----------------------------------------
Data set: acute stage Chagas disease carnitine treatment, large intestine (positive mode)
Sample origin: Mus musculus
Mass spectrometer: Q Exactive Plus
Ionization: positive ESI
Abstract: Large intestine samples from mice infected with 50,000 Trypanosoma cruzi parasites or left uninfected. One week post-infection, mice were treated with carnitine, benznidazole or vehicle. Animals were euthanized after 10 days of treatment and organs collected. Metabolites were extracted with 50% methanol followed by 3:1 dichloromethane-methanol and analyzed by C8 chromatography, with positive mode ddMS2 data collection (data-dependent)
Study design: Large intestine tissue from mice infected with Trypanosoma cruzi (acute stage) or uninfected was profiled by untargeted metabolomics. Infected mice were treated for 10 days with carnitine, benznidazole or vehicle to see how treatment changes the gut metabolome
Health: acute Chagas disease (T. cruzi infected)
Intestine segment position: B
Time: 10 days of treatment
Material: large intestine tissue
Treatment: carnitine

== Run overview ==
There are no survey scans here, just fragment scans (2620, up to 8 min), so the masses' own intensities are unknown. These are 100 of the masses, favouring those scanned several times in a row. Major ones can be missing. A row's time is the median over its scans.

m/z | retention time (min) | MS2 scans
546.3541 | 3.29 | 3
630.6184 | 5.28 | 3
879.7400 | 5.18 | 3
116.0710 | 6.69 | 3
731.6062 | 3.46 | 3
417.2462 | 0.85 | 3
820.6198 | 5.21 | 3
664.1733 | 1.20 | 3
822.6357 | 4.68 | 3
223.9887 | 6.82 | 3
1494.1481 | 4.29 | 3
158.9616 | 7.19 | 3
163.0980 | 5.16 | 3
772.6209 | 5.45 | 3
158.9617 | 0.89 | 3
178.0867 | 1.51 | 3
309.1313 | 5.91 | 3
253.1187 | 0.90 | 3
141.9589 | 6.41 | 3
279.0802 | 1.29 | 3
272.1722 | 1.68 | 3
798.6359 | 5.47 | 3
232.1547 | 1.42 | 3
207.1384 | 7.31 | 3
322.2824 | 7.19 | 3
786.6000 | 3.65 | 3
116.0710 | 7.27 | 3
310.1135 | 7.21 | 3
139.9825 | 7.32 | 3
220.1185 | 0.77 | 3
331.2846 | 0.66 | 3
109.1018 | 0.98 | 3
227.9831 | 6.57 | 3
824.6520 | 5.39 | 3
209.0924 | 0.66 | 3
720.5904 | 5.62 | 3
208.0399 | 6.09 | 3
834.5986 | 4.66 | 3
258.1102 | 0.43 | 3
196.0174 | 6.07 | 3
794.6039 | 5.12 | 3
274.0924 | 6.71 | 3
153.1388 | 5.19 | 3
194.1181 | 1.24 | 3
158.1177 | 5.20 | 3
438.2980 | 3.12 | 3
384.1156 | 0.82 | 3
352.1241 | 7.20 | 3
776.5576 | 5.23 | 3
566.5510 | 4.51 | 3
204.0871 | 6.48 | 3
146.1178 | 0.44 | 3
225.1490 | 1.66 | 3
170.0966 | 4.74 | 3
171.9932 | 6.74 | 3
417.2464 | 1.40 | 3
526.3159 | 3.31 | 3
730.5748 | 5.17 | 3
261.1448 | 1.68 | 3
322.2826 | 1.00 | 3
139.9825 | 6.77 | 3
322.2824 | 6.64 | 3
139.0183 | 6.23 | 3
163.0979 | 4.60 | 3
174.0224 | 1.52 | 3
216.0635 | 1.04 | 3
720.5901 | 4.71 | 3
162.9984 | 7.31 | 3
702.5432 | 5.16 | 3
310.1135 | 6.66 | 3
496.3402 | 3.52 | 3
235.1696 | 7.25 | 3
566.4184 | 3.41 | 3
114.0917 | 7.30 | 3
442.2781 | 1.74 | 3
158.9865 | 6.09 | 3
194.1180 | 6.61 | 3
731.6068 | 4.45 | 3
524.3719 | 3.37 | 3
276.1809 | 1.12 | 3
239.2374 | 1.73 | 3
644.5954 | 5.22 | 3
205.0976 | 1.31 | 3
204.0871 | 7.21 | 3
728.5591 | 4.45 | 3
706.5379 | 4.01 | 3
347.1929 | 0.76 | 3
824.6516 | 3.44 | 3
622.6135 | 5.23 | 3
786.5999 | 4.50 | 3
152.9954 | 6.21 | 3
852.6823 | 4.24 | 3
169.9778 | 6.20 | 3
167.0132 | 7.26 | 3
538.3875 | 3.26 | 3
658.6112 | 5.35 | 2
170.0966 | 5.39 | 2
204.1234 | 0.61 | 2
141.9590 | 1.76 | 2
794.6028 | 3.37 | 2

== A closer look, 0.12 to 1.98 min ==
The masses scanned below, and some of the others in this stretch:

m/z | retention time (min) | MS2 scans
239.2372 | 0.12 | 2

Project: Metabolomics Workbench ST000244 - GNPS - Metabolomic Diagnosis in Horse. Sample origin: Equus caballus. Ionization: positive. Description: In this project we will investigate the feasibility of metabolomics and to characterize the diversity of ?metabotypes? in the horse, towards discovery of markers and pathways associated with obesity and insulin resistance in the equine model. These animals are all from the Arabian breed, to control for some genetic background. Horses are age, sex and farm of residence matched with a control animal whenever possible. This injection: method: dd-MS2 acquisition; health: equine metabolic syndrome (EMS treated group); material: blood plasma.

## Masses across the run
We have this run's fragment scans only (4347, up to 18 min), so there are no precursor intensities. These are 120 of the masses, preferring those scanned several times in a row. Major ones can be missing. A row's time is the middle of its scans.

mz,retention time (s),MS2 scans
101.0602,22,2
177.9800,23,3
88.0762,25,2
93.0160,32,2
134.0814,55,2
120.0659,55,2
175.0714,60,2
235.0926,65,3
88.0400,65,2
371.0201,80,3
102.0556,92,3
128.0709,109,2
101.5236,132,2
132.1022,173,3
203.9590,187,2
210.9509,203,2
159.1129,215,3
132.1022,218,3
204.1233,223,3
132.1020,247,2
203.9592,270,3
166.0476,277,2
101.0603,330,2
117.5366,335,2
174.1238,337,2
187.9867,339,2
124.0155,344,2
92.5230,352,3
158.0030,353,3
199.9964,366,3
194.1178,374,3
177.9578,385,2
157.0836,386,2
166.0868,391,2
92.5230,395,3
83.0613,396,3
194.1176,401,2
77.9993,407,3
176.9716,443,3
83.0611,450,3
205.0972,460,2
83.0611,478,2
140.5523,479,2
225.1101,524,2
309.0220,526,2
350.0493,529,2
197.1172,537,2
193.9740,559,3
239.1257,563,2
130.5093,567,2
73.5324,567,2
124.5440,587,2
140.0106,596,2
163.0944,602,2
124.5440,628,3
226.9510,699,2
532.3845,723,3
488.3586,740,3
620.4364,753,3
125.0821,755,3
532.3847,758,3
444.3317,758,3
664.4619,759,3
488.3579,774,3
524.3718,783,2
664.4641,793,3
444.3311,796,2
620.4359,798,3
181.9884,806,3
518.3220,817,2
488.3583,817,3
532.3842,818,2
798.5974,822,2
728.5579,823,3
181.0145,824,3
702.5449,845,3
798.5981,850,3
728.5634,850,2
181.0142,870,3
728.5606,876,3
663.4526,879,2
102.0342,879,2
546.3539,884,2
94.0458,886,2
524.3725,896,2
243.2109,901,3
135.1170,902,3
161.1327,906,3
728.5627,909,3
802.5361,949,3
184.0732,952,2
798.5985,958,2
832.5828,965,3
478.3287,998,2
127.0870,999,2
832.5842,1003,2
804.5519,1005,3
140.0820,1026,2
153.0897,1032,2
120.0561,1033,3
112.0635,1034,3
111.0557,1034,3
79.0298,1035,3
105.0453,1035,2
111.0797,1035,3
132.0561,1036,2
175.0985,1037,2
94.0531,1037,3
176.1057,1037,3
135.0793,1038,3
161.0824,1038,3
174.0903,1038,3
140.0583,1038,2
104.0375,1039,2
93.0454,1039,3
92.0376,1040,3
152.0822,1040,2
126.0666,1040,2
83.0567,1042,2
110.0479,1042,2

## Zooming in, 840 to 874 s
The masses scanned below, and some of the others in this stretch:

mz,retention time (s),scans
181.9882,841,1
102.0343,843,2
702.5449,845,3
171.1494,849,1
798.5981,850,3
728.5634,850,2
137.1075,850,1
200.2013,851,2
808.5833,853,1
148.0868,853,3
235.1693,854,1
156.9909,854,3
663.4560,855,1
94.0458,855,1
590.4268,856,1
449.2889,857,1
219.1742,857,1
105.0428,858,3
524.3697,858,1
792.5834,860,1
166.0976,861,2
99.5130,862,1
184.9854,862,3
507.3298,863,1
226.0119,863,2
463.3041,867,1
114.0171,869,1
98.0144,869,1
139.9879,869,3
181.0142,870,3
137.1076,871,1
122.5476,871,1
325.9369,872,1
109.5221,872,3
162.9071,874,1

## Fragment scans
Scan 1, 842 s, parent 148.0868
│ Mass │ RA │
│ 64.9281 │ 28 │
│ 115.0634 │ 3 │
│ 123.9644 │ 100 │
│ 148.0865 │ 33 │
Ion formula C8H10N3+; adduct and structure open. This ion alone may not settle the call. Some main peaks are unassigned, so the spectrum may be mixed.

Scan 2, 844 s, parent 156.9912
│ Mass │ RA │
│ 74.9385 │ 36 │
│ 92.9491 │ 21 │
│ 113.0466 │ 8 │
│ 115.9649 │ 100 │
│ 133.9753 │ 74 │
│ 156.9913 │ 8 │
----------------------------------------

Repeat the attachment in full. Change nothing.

Data set: acute stage Chagas disease carnitine treatment, large intestine (positive mode)
Sample origin: Mus musculus
Mass spectrometer: Q Exactive Plus
Ionization: positive ESI
Abstract: Large intestine samples from mice infected with 50,000 Trypanosoma cruzi parasites or left uninfected. One week post-infection, mice were treated with carnitine, benznidazole or vehicle. Animals were euthanized after 10 days of treatment and organs collected. Metabolites were extracted with 50% methanol followed by 3:1 dichloromethane-methanol and analyzed by C8 chromatography, with positive mode ddMS2 data collection (data-dependent)
Study design: Large intestine tissue from mice infected with Trypanosoma cruzi (acute stage) or uninfected was profiled by untargeted metabolomics. Infected mice were treated for 10 days with carnitine, benznidazole or vehicle to see how treatment changes the gut metabolome
Health: acute Chagas disease (T. cruzi infected)
Intestine segment position: B
Time: 10 days of treatment
Material: large intestine tissue
Treatment: carnitine

== Run overview ==
There are no survey scans here, just fragment scans (2620, up to 8 min), so the masses' own intensities are unknown. These are 100 of the masses, favouring those scanned several times in a row. Major ones can be missing. A row's time is the median over its scans.

m/z | retention time (min) | MS2 scans
546.3541 | 3.29 | 3
630.6184 | 5.28 | 3
879.7400 | 5.18 | 3
116.0710 | 6.69 | 3
731.6062 | 3.46 | 3
417.2462 | 0.85 | 3
820.6198 | 5.21 | 3
664.1733 | 1.20 | 3
822.6357 | 4.68 | 3
223.9887 | 6.82 | 3
1494.1481 | 4.29 | 3
158.9616 | 7.19 | 3
163.0980 | 5.16 | 3
772.6209 | 5.45 | 3
158.9617 | 0.89 | 3
178.0867 | 1.51 | 3
309.1313 | 5.91 | 3
253.1187 | 0.90 | 3
141.9589 | 6.41 | 3
279.0802 | 1.29 | 3
272.1722 | 1.68 | 3
798.6359 | 5.47 | 3
232.1547 | 1.42 | 3
207.1384 | 7.31 | 3
322.2824 | 7.19 | 3
786.6000 | 3.65 | 3
116.0710 | 7.27 | 3
310.1135 | 7.21 | 3
139.9825 | 7.32 | 3
220.1185 | 0.77 | 3
331.2846 | 0.66 | 3
109.1018 | 0.98 | 3
227.9831 | 6.57 | 3
824.6520 | 5.39 | 3
209.0924 | 0.66 | 3
720.5904 | 5.62 | 3
208.0399 | 6.09 | 3
834.5986 | 4.66 | 3
258.1102 | 0.43 | 3
196.0174 | 6.07 | 3
794.6039 | 5.12 | 3
274.0924 | 6.71 | 3
153.1388 | 5.19 | 3
194.1181 | 1.24 | 3
158.1177 | 5.20 | 3
438.2980 | 3.12 | 3
384.1156 | 0.82 | 3
352.1241 | 7.20 | 3
776.5576 | 5.23 | 3
566.5510 | 4.51 | 3
204.0871 | 6.48 | 3
146.1178 | 0.44 | 3
225.1490 | 1.66 | 3
170.0966 | 4.74 | 3
171.9932 | 6.74 | 3
417.2464 | 1.40 | 3
526.3159 | 3.31 | 3
730.5748 | 5.17 | 3
261.1448 | 1.68 | 3
322.2826 | 1.00 | 3
139.9825 | 6.77 | 3
322.2824 | 6.64 | 3
139.0183 | 6.23 | 3
163.0979 | 4.60 | 3
174.0224 | 1.52 | 3
216.0635 | 1.04 | 3
720.5901 | 4.71 | 3
162.9984 | 7.31 | 3
702.5432 | 5.16 | 3
310.1135 | 6.66 | 3
496.3402 | 3.52 | 3
235.1696 | 7.25 | 3
566.4184 | 3.41 | 3
114.0917 | 7.30 | 3
442.2781 | 1.74 | 3
158.9865 | 6.09 | 3
194.1180 | 6.61 | 3
731.6068 | 4.45 | 3
524.3719 | 3.37 | 3
276.1809 | 1.12 | 3
239.2374 | 1.73 | 3
644.5954 | 5.22 | 3
205.0976 | 1.31 | 3
204.0871 | 7.21 | 3
728.5591 | 4.45 | 3
706.5379 | 4.01 | 3
347.1929 | 0.76 | 3
824.6516 | 3.44 | 3
622.6135 | 5.23 | 3
786.5999 | 4.50 | 3
152.9954 | 6.21 | 3
852.6823 | 4.24 | 3
169.9778 | 6.20 | 3
167.0132 | 7.26 | 3
538.3875 | 3.26 | 3
658.6112 | 5.35 | 2
170.0966 | 5.39 | 2
204.1234 | 0.61 | 2
141.9590 | 1.76 | 2
794.6028 | 3.37 | 2

== A closer look, 0.12 to 1.98 min ==
The masses scanned below, and some of the others in this stretch:

m/z | retention time (min) | MS2 scans
239.2372 | 0.12 | 2

Project: Metabolomics Workbench ST000244 - GNPS - Metabolomic Diagnosis in Horse. Sample origin: Equus caballus. Ionization: positive. Description: In this project we will investigate the feasibility of metabolomics and to characterize the diversity of ?metabotypes? in the horse, towards discovery of markers and pathways associated with obesity and insulin resistance in the equine model. These animals are all from the Arabian breed, to control for some genetic background. Horses are age, sex and farm of residence matched with a control animal whenever possible. This injection: method: dd-MS2 acquisition; health: equine metabolic syndrome (EMS treated group); material: blood plasma.

## Masses across the run
We have this run's fragment scans only (4347, up to 18 min), so there are no precursor intensities. These are 120 of the masses, preferring those scanned several times in a row. Major ones can be missing. A row's time is the middle of its scans.

mz,retention time (s),MS2 scans
101.0602,22,2
177.9800,23,3
88.0762,25,2
93.0160,32,2
134.0814,55,2
120.0659,55,2
175.0714,60,2
235.0926,65,3
88.0400,65,2
371.0201,80,3
102.0556,92,3
128.0709,109,2
101.5236,132,2
132.1022,173,3
203.9590,187,2
210.9509,203,2
159.1129,215,3
132.1022,218,3
204.1233,223,3
132.1020,247,2
203.9592,270,3
166.0476,277,2
101.0603,330,2
117.5366,335,2
174.1238,337,2
187.9867,339,2
124.0155,344,2
92.5230,352,3
158.0030,353,3
199.9964,366,3
194.1178,374,3
177.9578,385,2
157.0836,386,2
166.0868,391,2
92.5230,395,3
83.0613,396,3
194.1176,401,2
77.9993,407,3
176.9716,443,3
83.0611,450,3
205.0972,460,2
83.0611,478,2
140.5523,479,2
225.1101,524,2
309.0220,526,2
350.0493,529,2
197.1172,537,2
193.9740,559,3
239.1257,563,2
130.5093,567,2
73.5324,567,2
124.5440,587,2
140.0106,596,2
163.0944,602,2
124.5440,628,3
226.9510,699,2
532.3845,723,3
488.3586,740,3
620.4364,753,3
125.0821,755,3
532.3847,758,3
444.3317,758,3
664.4619,759,3
488.3579,774,3
524.3718,783,2
664.4641,793,3
444.3311,796,2
620.4359,798,3
181.9884,806,3
518.3220,817,2
488.3583,817,3
532.3842,818,2
798.5974,822,2
728.5579,823,3
181.0145,824,3
702.5449,845,3
798.5981,850,3
728.5634,850,2
181.0142,870,3
728.5606,876,3
663.4526,879,2
102.0342,879,2
546.3539,884,2
94.0458,886,2
524.3725,896,2
243.2109,901,3
135.1170,902,3
161.1327,906,3
728.5627,909,3
802.5361,949,3
184.0732,952,2
798.5985,958,2
832.5828,965,3
478.3287,998,2
127.0870,999,2
832.5842,1003,2
804.5519,1005,3
140.0820,1026,2
153.0897,1032,2
120.0561,1033,3
112.0635,1034,3
111.0557,1034,3
79.0298,1035,3
105.0453,1035,2
111.0797,1035,3
132.0561,1036,2
175.0985,1037,2
94.0531,1037,3
176.1057,1037,3
135.0793,1038,3
161.0824,1038,3
174.0903,1038,3
140.0583,1038,2
104.0375,1039,2
93.0454,1039,3
92.0376,1040,3
152.0822,1040,2
126.0666,1040,2
83.0567,1042,2
110.0479,1042,2

## Zooming in, 840 to 874 s
The masses scanned below, and some of the others in this stretch:

mz,retention time (s),scans
181.9882,841,1
102.0343,843,2
702.5449,845,3
171.1494,849,1
798.5981,850,3
728.5634,850,2
137.1075,850,1
200.2013,851,2
808.5833,853,1
148.0868,853,3
235.1693,854,1
156.9909,854,3
663.4560,855,1
94.0458,855,1
590.4268,856,1
449.2889,857,1
219.1742,857,1
105.0428,858,3
524.3697,858,1
792.5834,860,1
166.0976,861,2
99.5130,862,1
184.9854,862,3
507.3298,863,1
226.0119,863,2
463.3041,867,1
114.0171,869,1
98.0144,869,1
139.9879,869,3
181.0142,870,3
137.1076,871,1
122.5476,871,1
325.9369,872,1
109.5221,872,3
162.9071,874,1

## Fragment scans
Scan 1, 842 s, parent 148.0868
│ Mass │ RA │
│ 64.9281 │ 28 │
│ 115.0634 │ 3 │
│ 123.9644 │ 100 │
│ 148.0865 │ 33 │
Ion formula C8H10N3+; adduct and structure open. This ion alone may not settle the call. Some main peaks are unassigned, so the spectrum may be mixed.

Scan 2, 844 s, parent 156.9912
│ Mass │ RA │
│ 74.9385 │ 36 │
│ 92.9491 │ 21 │
│ 113.0466 │ 8 │
│ 115.9649 │ 100 │
│ 133.9753 │ 74 │
│ 156.9913 │ 8 │